Fire Insurance Maps: General Information About

These maps, as the name indicates, were created for use in the insurance industry so underwriters would have accurate information about the structures for which they were asked to write fire insurance. Often the company employees would write in pencil, on or near the structure on the map, the number of the policy they had written.

The structures on the maps were colored coded: yellow stood for frame; red for brick; blue for stone; and brown for fireproof construction. In addition, there were other discrete types of information such as the height of the structure, location on the lot or lots, relation to other structures in the area, and location of sewers and water mains. The type of the structure was also noted. “D” stood for dwelling, which could be either a single family home or a two flat. “F” stood for a flat building of three or more units. For commercial structures, the map might also indicate additional information, such as the type of business, e.g. drug, bakery, laundry, bowling alley.

Surveyors would go out and take measurements of the structures, recording the specifics about them. At headquarters, map makers would take this information and create an outline to scale of the structure, and place it in the appropriate place on the individual map sheets. The final printed sheets (about 25 x 21 inches) would be bound in large books for specific areas and the books sold to individual insurance brokers (or anyone else who wanted them). In addition to selling the books, the companies often sold update services. The areas would be periodically re-surveyed and any changes noted, e.g., a rear addition or a demolition. Instead of replacing the books or even the individual sheets, the companies that produced the books would send out employees to the firms that subscribed to the service and they would update the firms’ books. They would do this by pasting small pieces of paper showing the changes over the structure that had changed.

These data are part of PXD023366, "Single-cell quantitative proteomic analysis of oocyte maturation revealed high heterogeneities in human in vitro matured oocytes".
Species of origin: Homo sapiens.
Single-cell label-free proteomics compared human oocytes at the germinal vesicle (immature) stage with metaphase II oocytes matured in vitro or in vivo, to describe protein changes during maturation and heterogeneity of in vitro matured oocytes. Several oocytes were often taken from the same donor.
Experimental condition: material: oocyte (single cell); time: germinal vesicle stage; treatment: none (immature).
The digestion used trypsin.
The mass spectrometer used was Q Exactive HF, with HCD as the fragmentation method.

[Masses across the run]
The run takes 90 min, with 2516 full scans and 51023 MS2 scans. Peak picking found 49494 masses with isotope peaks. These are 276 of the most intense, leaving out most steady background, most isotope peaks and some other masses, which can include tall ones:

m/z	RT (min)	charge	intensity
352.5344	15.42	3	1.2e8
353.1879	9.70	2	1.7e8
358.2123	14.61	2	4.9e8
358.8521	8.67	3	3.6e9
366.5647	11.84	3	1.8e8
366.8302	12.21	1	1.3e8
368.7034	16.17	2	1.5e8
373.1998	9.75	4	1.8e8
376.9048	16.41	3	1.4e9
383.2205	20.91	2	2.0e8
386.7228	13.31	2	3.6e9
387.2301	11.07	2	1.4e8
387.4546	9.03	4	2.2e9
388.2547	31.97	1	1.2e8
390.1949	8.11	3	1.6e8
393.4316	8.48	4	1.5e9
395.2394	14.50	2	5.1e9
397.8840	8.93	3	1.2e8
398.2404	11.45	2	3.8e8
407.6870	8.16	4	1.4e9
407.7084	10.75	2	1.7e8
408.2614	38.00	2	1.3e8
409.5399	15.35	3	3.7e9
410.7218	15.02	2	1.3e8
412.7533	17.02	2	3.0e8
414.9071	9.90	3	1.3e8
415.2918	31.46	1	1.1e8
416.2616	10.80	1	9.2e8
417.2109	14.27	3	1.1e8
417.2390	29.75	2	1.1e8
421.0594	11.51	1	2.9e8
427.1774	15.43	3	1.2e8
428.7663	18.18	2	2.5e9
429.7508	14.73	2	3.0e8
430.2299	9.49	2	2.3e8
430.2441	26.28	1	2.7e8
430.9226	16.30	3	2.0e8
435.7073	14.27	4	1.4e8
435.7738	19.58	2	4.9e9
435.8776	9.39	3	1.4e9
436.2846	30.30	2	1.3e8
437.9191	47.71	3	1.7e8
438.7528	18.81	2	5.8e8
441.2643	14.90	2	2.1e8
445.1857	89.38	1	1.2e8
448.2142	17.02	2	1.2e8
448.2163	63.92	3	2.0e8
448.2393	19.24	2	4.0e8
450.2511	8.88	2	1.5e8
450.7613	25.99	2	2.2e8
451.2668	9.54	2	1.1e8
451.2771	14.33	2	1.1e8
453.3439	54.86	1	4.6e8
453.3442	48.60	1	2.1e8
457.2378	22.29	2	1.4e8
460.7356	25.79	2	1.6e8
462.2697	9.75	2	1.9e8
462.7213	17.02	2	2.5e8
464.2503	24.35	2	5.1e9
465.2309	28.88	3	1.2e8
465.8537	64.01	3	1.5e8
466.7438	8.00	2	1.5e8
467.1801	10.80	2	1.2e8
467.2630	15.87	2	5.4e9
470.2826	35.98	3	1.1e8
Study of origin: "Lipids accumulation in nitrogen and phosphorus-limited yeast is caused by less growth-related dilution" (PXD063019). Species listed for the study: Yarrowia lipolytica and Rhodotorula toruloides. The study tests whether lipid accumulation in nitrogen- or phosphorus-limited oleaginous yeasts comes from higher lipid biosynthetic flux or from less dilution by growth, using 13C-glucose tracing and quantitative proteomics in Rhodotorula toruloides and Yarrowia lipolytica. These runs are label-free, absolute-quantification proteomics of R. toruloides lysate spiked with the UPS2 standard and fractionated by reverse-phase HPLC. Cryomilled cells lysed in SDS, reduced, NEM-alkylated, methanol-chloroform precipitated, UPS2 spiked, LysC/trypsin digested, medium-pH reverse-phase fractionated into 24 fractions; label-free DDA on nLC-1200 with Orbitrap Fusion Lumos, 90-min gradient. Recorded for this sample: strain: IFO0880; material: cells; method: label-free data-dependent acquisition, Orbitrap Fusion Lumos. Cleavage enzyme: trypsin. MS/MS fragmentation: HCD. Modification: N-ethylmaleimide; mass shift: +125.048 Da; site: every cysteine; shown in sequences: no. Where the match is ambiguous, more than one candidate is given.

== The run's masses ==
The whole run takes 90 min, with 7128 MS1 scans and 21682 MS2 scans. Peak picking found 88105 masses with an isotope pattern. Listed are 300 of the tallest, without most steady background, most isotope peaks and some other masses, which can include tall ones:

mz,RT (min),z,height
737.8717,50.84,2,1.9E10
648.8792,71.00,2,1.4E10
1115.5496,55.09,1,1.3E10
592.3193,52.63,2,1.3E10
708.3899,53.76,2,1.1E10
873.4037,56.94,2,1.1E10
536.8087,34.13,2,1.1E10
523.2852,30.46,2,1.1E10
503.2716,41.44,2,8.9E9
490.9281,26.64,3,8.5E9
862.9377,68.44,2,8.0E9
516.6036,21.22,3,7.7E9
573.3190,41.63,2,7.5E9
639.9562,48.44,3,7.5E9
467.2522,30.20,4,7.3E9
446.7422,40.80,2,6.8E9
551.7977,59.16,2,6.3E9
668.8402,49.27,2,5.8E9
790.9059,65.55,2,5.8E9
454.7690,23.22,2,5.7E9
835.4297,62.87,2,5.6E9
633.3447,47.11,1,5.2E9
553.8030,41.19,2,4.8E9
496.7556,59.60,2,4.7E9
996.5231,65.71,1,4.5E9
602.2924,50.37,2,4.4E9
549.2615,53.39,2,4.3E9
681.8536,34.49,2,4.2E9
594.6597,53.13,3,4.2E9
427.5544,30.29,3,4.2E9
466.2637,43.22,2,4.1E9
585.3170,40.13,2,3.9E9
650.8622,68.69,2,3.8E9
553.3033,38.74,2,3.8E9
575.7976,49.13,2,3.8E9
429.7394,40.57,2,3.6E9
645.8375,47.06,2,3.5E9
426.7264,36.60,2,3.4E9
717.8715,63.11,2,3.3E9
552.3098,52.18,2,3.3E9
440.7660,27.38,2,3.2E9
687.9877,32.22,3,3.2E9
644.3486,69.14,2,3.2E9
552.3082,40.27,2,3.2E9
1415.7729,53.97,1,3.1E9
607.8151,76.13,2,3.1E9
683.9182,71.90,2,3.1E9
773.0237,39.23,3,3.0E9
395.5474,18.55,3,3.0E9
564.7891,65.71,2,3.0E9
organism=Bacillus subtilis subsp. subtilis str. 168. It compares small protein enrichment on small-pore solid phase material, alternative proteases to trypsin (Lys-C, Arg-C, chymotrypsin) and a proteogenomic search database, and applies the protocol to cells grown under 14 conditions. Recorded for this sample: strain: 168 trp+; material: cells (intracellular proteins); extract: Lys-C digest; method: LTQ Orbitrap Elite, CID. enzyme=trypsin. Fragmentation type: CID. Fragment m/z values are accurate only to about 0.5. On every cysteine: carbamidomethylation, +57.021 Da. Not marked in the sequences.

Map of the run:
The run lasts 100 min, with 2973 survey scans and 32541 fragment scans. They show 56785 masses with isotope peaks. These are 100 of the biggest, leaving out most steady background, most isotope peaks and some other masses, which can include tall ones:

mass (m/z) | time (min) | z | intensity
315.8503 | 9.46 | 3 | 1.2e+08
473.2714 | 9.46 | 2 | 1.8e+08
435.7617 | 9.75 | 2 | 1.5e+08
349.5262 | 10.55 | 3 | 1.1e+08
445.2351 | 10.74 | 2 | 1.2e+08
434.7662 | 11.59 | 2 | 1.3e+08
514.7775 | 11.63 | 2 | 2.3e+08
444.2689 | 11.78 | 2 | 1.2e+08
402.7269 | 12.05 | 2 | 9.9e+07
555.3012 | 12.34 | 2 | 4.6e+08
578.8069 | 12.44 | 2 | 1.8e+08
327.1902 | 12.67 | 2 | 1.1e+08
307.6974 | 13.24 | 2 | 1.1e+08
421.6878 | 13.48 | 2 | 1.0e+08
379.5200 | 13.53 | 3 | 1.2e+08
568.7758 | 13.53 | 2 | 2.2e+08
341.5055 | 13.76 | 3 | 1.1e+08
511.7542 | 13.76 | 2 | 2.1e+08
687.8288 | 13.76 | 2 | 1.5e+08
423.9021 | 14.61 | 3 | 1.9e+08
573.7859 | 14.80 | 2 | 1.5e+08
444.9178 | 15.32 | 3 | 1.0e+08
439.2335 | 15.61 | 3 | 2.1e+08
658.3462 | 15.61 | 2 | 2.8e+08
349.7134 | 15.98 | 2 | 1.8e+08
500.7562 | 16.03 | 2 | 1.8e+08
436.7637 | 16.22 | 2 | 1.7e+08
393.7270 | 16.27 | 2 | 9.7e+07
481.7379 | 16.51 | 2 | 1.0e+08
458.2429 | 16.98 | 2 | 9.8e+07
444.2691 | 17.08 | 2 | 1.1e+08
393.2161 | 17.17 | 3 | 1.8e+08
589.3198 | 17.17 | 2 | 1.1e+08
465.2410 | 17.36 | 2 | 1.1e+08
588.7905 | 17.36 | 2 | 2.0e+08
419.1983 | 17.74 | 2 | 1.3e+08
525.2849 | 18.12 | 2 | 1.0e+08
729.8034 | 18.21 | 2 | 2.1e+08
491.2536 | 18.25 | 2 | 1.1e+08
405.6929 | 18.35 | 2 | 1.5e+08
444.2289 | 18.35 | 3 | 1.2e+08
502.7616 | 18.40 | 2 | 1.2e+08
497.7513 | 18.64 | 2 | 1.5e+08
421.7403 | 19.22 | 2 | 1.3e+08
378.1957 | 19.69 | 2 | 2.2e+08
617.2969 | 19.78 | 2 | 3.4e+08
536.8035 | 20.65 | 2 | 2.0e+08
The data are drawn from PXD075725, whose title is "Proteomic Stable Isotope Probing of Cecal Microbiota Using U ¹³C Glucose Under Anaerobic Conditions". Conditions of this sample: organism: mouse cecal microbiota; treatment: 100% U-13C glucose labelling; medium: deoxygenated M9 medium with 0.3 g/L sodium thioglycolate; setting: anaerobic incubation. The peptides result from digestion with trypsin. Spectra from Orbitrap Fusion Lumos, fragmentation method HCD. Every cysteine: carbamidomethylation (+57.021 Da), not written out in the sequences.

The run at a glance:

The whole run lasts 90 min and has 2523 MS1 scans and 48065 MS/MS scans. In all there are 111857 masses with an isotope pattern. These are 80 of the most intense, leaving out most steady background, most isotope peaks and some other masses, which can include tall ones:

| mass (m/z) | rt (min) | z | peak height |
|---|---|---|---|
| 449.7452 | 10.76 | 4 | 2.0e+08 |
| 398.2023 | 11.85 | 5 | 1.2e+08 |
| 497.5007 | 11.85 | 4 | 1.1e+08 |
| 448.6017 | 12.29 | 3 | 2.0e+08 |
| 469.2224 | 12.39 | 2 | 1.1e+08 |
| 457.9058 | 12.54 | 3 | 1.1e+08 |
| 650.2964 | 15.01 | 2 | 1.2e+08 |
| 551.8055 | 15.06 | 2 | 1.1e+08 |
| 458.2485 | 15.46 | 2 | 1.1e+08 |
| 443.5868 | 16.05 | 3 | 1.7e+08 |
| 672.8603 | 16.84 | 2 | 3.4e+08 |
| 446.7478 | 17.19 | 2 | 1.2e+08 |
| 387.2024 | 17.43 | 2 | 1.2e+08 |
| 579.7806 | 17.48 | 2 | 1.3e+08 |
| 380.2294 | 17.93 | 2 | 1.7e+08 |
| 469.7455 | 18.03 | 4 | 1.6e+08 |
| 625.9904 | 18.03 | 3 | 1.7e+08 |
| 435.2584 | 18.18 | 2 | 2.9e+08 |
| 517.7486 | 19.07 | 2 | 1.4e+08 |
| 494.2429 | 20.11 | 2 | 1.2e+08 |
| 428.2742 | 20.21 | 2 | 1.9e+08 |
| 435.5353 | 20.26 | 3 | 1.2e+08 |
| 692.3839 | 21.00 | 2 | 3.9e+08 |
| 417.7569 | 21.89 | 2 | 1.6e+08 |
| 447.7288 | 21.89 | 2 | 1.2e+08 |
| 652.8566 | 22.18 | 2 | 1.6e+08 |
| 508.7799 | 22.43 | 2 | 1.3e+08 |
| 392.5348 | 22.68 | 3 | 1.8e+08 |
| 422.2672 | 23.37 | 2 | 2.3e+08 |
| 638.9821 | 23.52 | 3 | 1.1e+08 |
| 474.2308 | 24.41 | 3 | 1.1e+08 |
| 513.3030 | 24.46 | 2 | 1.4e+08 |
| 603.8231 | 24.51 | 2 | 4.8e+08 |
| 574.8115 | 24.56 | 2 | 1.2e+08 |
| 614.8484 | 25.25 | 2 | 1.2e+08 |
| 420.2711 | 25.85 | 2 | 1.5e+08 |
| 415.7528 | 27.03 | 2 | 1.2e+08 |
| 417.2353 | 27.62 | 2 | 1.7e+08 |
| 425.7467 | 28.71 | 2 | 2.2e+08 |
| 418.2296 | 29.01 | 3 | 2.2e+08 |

Initially, there were several companies that produced fire insurance maps, including the Rascher Company, for whom Rascher Street was named. However, in time the Sanborn Map company became the dominant player. It did so by buying out a number of its competitors, including Rascher. The Sanborn company continued to produce and update maps into the 1950s.

Different communities and sections of large cities had maps produced at different times. In Chicago, not all sections had maps for the same years. Edgewater was fortunate. Maps were produced in 1887, 1894, 1905 and 1928. The Chicago History Museum has the bound volumes of all these maps. The maps produced in 1887 (Rascher) and 1894 (Sanborn) did not cover all of Edgewater, only the more developed parts. By 1928, Edgewater was mostly built up, though east of Broadway there would be significant changes that would follow, most of which, however, were not recorded by the fire insurance maps because they occurred after the company stopped producing updates. Thus, the 1905 map is the most useful as a snapshot of development at the time it was produced.

Note: We’ve made the 1905 Sanborn maps available to you on this website. It is easiest to select the desired sheet if your PDF viewer can display bookmarks (as does Adobe Reader). Here is a link to the Maps index in which “Fire-insurance maps” is a section.